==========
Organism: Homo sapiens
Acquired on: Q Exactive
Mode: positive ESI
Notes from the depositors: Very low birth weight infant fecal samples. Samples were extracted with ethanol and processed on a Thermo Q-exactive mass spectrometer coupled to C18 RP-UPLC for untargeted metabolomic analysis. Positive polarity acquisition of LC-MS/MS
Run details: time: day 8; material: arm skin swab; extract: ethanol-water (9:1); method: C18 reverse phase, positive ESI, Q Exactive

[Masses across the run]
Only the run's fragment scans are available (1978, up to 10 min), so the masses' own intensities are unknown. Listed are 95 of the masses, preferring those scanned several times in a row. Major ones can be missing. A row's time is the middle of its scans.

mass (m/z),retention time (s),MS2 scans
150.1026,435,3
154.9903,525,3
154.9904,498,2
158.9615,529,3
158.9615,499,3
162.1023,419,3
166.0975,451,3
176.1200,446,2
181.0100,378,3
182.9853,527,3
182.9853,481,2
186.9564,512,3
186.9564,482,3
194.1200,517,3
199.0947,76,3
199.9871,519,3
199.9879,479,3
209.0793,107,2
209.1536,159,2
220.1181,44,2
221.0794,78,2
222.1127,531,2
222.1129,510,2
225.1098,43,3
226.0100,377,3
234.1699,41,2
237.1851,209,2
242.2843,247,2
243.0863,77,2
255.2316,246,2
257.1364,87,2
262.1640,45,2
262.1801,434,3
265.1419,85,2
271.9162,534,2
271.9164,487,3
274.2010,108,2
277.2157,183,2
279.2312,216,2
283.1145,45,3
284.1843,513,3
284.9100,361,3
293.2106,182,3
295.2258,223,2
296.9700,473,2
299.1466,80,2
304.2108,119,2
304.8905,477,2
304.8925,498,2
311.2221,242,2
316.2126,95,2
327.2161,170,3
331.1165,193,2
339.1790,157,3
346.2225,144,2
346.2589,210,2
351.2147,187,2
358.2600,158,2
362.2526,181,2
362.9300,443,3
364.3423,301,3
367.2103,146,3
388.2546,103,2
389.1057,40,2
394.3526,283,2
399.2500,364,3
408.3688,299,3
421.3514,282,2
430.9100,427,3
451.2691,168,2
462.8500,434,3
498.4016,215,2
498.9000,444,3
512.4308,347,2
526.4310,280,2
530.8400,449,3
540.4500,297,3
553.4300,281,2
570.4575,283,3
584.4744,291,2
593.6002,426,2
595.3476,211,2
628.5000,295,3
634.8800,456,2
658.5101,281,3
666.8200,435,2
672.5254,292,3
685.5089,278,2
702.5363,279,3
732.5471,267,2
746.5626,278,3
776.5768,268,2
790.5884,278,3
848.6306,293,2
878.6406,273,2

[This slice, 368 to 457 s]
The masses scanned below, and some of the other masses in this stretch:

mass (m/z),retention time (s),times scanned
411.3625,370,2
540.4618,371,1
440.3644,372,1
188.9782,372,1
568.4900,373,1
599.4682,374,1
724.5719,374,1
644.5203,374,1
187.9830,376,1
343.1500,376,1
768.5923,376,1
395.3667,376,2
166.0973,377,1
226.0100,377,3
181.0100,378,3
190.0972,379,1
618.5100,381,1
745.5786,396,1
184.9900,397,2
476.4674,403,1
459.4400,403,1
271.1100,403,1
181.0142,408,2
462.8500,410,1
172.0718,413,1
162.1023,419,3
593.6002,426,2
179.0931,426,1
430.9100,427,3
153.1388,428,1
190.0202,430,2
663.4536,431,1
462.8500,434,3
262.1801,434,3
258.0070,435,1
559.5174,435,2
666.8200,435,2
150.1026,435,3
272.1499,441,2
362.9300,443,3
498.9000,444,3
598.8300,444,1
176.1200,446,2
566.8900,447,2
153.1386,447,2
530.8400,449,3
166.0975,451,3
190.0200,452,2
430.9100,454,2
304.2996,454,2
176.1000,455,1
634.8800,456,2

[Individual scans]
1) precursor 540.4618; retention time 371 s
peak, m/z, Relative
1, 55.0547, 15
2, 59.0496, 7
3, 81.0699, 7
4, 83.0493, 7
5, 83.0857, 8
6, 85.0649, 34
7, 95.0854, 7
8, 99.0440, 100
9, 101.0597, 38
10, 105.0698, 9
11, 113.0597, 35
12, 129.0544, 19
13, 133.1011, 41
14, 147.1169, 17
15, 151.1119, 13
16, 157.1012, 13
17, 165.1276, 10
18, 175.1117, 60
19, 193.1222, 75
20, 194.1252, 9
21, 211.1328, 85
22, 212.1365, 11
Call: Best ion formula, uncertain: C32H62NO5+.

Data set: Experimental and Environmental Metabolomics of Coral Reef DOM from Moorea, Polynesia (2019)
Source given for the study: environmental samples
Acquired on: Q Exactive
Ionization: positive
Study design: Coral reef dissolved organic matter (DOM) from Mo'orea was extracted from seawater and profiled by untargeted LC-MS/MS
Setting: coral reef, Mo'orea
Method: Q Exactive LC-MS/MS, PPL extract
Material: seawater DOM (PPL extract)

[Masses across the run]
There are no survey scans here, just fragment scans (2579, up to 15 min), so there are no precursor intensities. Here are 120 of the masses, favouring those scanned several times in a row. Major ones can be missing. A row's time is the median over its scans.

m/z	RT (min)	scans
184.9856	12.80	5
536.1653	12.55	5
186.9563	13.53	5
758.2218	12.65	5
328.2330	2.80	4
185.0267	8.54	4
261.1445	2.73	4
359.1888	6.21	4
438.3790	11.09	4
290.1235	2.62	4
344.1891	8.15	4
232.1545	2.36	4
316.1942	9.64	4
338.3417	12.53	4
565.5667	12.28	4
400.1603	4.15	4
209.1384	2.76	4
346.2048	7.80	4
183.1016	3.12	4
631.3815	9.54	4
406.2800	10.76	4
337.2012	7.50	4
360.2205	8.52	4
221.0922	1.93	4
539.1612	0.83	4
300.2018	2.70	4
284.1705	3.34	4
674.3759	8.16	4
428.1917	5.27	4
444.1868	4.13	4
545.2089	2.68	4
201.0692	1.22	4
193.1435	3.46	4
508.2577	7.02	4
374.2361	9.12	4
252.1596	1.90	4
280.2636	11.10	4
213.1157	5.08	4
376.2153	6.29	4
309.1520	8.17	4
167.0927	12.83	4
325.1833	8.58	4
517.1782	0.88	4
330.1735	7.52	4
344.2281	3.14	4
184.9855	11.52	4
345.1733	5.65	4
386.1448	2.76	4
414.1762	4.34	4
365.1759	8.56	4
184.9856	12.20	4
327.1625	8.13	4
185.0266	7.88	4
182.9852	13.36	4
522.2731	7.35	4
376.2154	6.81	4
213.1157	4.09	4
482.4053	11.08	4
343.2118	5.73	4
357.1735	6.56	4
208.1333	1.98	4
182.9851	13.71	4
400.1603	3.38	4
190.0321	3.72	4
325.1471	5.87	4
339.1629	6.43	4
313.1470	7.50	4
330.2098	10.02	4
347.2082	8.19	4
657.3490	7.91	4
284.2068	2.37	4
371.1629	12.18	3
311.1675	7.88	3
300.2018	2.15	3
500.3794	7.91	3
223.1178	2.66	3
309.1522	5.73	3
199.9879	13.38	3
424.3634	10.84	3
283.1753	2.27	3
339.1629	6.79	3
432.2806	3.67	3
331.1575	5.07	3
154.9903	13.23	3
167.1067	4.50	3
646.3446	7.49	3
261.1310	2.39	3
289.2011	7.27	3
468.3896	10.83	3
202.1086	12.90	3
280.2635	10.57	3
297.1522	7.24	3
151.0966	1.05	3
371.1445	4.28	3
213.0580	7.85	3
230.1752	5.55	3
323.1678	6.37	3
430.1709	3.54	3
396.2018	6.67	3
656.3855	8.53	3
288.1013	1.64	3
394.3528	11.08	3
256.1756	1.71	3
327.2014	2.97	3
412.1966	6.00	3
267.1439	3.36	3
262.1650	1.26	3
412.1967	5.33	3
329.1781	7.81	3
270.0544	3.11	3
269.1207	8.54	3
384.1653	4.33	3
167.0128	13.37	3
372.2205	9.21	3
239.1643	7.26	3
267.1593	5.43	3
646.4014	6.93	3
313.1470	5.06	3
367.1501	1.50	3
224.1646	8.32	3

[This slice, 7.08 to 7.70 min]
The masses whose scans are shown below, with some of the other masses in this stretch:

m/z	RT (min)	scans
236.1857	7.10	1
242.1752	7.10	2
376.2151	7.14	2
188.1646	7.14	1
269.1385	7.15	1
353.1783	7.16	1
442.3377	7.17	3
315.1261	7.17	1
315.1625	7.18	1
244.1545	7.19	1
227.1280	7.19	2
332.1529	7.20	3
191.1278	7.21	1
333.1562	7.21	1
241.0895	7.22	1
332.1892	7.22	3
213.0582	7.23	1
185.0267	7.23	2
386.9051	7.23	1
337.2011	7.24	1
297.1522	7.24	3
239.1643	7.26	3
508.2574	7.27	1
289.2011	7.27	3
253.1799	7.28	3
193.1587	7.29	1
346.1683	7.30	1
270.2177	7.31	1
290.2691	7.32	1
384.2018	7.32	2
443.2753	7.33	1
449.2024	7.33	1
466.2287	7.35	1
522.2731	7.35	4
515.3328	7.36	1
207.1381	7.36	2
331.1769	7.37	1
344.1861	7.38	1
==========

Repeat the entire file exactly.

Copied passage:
Organism: Homo sapiens
Acquired on: Q Exactive
Mode: positive ESI
Notes from the depositors: Very low birth weight infant fecal samples. Samples were extracted with ethanol and processed on a Thermo Q-exactive mass spectrometer coupled to C18 RP-UPLC for untargeted metabolomic analysis. Positive polarity acquisition of LC-MS/MS
Run details: time: day 8; material: arm skin swab; extract: ethanol-water (9:1); method: C18 reverse phase, positive ESI, Q Exactive

[Masses across the run]
Only the run's fragment scans are available (1978, up to 10 min), so the masses' own intensities are unknown. Listed are 95 of the masses, preferring those scanned several times in a row. Major ones can be missing. A row's time is the middle of its scans.

mass (m/z),retention time (s),MS2 scans
150.1026,435,3
154.9903,525,3
154.9904,498,2
158.9615,529,3
158.9615,499,3
162.1023,419,3
166.0975,451,3
176.1200,446,2
181.0100,378,3
182.9853,527,3
182.9853,481,2
186.9564,512,3
186.9564,482,3
194.1200,517,3
199.0947,76,3
199.9871,519,3
199.9879,479,3
209.0793,107,2
209.1536,159,2
220.1181,44,2
221.0794,78,2
222.1127,531,2
222.1129,510,2
225.1098,43,3
226.0100,377,3
234.1699,41,2
237.1851,209,2
242.2843,247,2
243.0863,77,2
255.2316,246,2
257.1364,87,2
262.1640,45,2
262.1801,434,3
265.1419,85,2
271.9162,534,2
271.9164,487,3
274.2010,108,2
277.2157,183,2
279.2312,216,2
283.1145,45,3
284.1843,513,3
284.9100,361,3
293.2106,182,3
295.2258,223,2
296.9700,473,2
299.1466,80,2
304.2108,119,2
304.8905,477,2
304.8925,498,2
311.2221,242,2
316.2126,95,2
327.2161,170,3
331.1165,193,2
339.1790,157,3
346.2225,144,2
346.2589,210,2
351.2147,187,2
358.2600,158,2
362.2526,181,2
362.9300,443,3
364.3423,301,3
367.2103,146,3
388.2546,103,2
389.1057,40,2
394.3526,283,2
399.2500,364,3
408.3688,299,3
421.3514,282,2
430.9100,427,3
451.2691,168,2
462.8500,434,3
498.4016,215,2
498.9000,444,3
512.4308,347,2
526.4310,280,2
530.8400,449,3
540.4500,297,3
553.4300,281,2
570.4575,283,3
584.4744,291,2
593.6002,426,2
595.3476,211,2
628.5000,295,3
634.8800,456,2
658.5101,281,3
666.8200,435,2
672.5254,292,3
685.5089,278,2
702.5363,279,3
732.5471,267,2
746.5626,278,3
776.5768,268,2
790.5884,278,3
848.6306,293,2
878.6406,273,2

[This slice, 368 to 457 s]
The masses scanned below, and some of the other masses in this stretch:

mass (m/z),retention time (s),times scanned
411.3625,370,2
540.4618,371,1
440.3644,372,1
188.9782,372,1
568.4900,373,1
599.4682,374,1
724.5719,374,1
644.5203,374,1
187.9830,376,1
343.1500,376,1
768.5923,376,1
395.3667,376,2
166.0973,377,1
226.0100,377,3
181.0100,378,3
190.0972,379,1
618.5100,381,1
745.5786,396,1
184.9900,397,2
476.4674,403,1
459.4400,403,1
271.1100,403,1
181.0142,408,2
462.8500,410,1
172.0718,413,1
162.1023,419,3
593.6002,426,2
179.0931,426,1
430.9100,427,3
153.1388,428,1
190.0202,430,2
663.4536,431,1
462.8500,434,3
262.1801,434,3
258.0070,435,1
559.5174,435,2
666.8200,435,2
150.1026,435,3
272.1499,441,2
362.9300,443,3
498.9000,444,3
598.8300,444,1
176.1200,446,2
566.8900,447,2
153.1386,447,2
530.8400,449,3
166.0975,451,3
190.0200,452,2
430.9100,454,2
304.2996,454,2
176.1000,455,1
634.8800,456,2

[Individual scans]
1) precursor 540.4618; retention time 371 s
peak, m/z, Relative
1, 55.0547, 15
2, 59.0496, 7
3, 81.0699, 7
4, 83.0493, 7
5, 83.0857, 8
6, 85.0649, 34
7, 95.0854, 7
8, 99.0440, 100
9, 101.0597, 38
10, 105.0698, 9
11, 113.0597, 35
12, 129.0544, 19
13, 133.1011, 41
14, 147.1169, 17
15, 151.1119, 13
16, 157.1012, 13
17, 165.1276, 10
18, 175.1117, 60
19, 193.1222, 75
20, 194.1252, 9
21, 211.1328, 85
22, 212.1365, 11
Call: Best ion formula, uncertain: C32H62NO5+.

Data set: Experimental and Environmental Metabolomics of Coral Reef DOM from Moorea, Polynesia (2019)
Source given for the study: environmental samples
Acquired on: Q Exactive
Ionization: positive
Study design: Coral reef dissolved organic matter (DOM) from Mo'orea was extracted from seawater and profiled by untargeted LC-MS/MS
Setting: coral reef, Mo'orea
Method: Q Exactive LC-MS/MS, PPL extract
Material: seawater DOM (PPL extract)

[Masses across the run]
There are no survey scans here, just fragment scans (2579, up to 15 min), so there are no precursor intensities. Here are 120 of the masses, favouring those scanned several times in a row. Major ones can be missing. A row's time is the median over its scans.

m/z	RT (min)	scans
184.9856	12.80	5
536.1653	12.55	5
186.9563	13.53	5
758.2218	12.65	5
328.2330	2.80	4
185.0267	8.54	4
261.1445	2.73	4
359.1888	6.21	4
438.3790	11.09	4
290.1235	2.62	4
344.1891	8.15	4
232.1545	2.36	4
316.1942	9.64	4
338.3417	12.53	4
565.5667	12.28	4
400.1603	4.15	4
209.1384	2.76	4
346.2048	7.80	4
183.1016	3.12	4
631.3815	9.54	4
406.2800	10.76	4
337.2012	7.50	4
360.2205	8.52	4
221.0922	1.93	4
539.1612	0.83	4
300.2018	2.70	4
284.1705	3.34	4
674.3759	8.16	4
428.1917	5.27	4
444.1868	4.13	4
545.2089	2.68	4
201.0692	1.22	4
193.1435	3.46	4
508.2577	7.02	4
374.2361	9.12	4
252.1596	1.90	4
280.2636	11.10	4
213.1157	5.08	4
376.2153	6.29	4
309.1520	8.17	4
167.0927	12.83	4
325.1833	8.58	4
517.1782	0.88	4
330.1735	7.52	4
344.2281	3.14	4
184.9855	11.52	4
345.1733	5.65	4
386.1448	2.76	4
414.1762	4.34	4
365.1759	8.56	4
184.9856	12.20	4
327.1625	8.13	4
185.0266	7.88	4
182.9852	13.36	4
522.2731	7.35	4
376.2154	6.81	4
213.1157	4.09	4
482.4053	11.08	4
343.2118	5.73	4
357.1735	6.56	4
208.1333	1.98	4
182.9851	13.71	4
400.1603	3.38	4
190.0321	3.72	4
325.1471	5.87	4
339.1629	6.43	4
313.1470	7.50	4
330.2098	10.02	4
347.2082	8.19	4
657.3490	7.91	4
284.2068	2.37	4
371.1629	12.18	3
311.1675	7.88	3
300.2018	2.15	3
500.3794	7.91	3
223.1178	2.66	3
309.1522	5.73	3
199.9879	13.38	3
424.3634	10.84	3
283.1753	2.27	3
339.1629	6.79	3
432.2806	3.67	3
331.1575	5.07	3
154.9903	13.23	3
167.1067	4.50	3
646.3446	7.49	3
261.1310	2.39	3
289.2011	7.27	3
468.3896	10.83	3
202.1086	12.90	3
280.2635	10.57	3
297.1522	7.24	3
151.0966	1.05	3
371.1445	4.28	3
213.0580	7.85	3
230.1752	5.55	3
323.1678	6.37	3
430.1709	3.54	3
396.2018	6.67	3
656.3855	8.53	3
288.1013	1.64	3
394.3528	11.08	3
256.1756	1.71	3
327.2014	2.97	3
412.1966	6.00	3
267.1439	3.36	3
262.1650	1.26	3
412.1967	5.33	3
329.1781	7.81	3
270.0544	3.11	3
269.1207	8.54	3
384.1653	4.33	3
167.0128	13.37	3
372.2205	9.21	3
239.1643	7.26	3
267.1593	5.43	3
646.4014	6.93	3
313.1470	5.06	3
367.1501	1.50	3
224.1646	8.32	3

[This slice, 7.08 to 7.70 min]
The masses whose scans are shown below, with some of the other masses in this stretch:

m/z	RT (min)	scans
236.1857	7.10	1
242.1752	7.10	2
376.2151	7.14	2
188.1646	7.14	1
269.1385	7.15	1
353.1783	7.16	1
442.3377	7.17	3
315.1261	7.17	1
315.1625	7.18	1
244.1545	7.19	1
227.1280	7.19	2
332.1529	7.20	3
191.1278	7.21	1
333.1562	7.21	1
241.0895	7.22	1
332.1892	7.22	3
213.0582	7.23	1
185.0267	7.23	2
386.9051	7.23	1
337.2011	7.24	1
297.1522	7.24	3
239.1643	7.26	3
508.2574	7.27	1
289.2011	7.27	3
253.1799	7.28	3
193.1587	7.29	1
346.1683	7.30	1
270.2177	7.31	1
290.2691	7.32	1
384.2018	7.32	2
443.2753	7.33	1
449.2024	7.33	1
466.2287	7.35	1
522.2731	7.35	4
515.3328	7.36	1
207.1381	7.36	2
331.1769	7.37	1
344.1861	7.38	1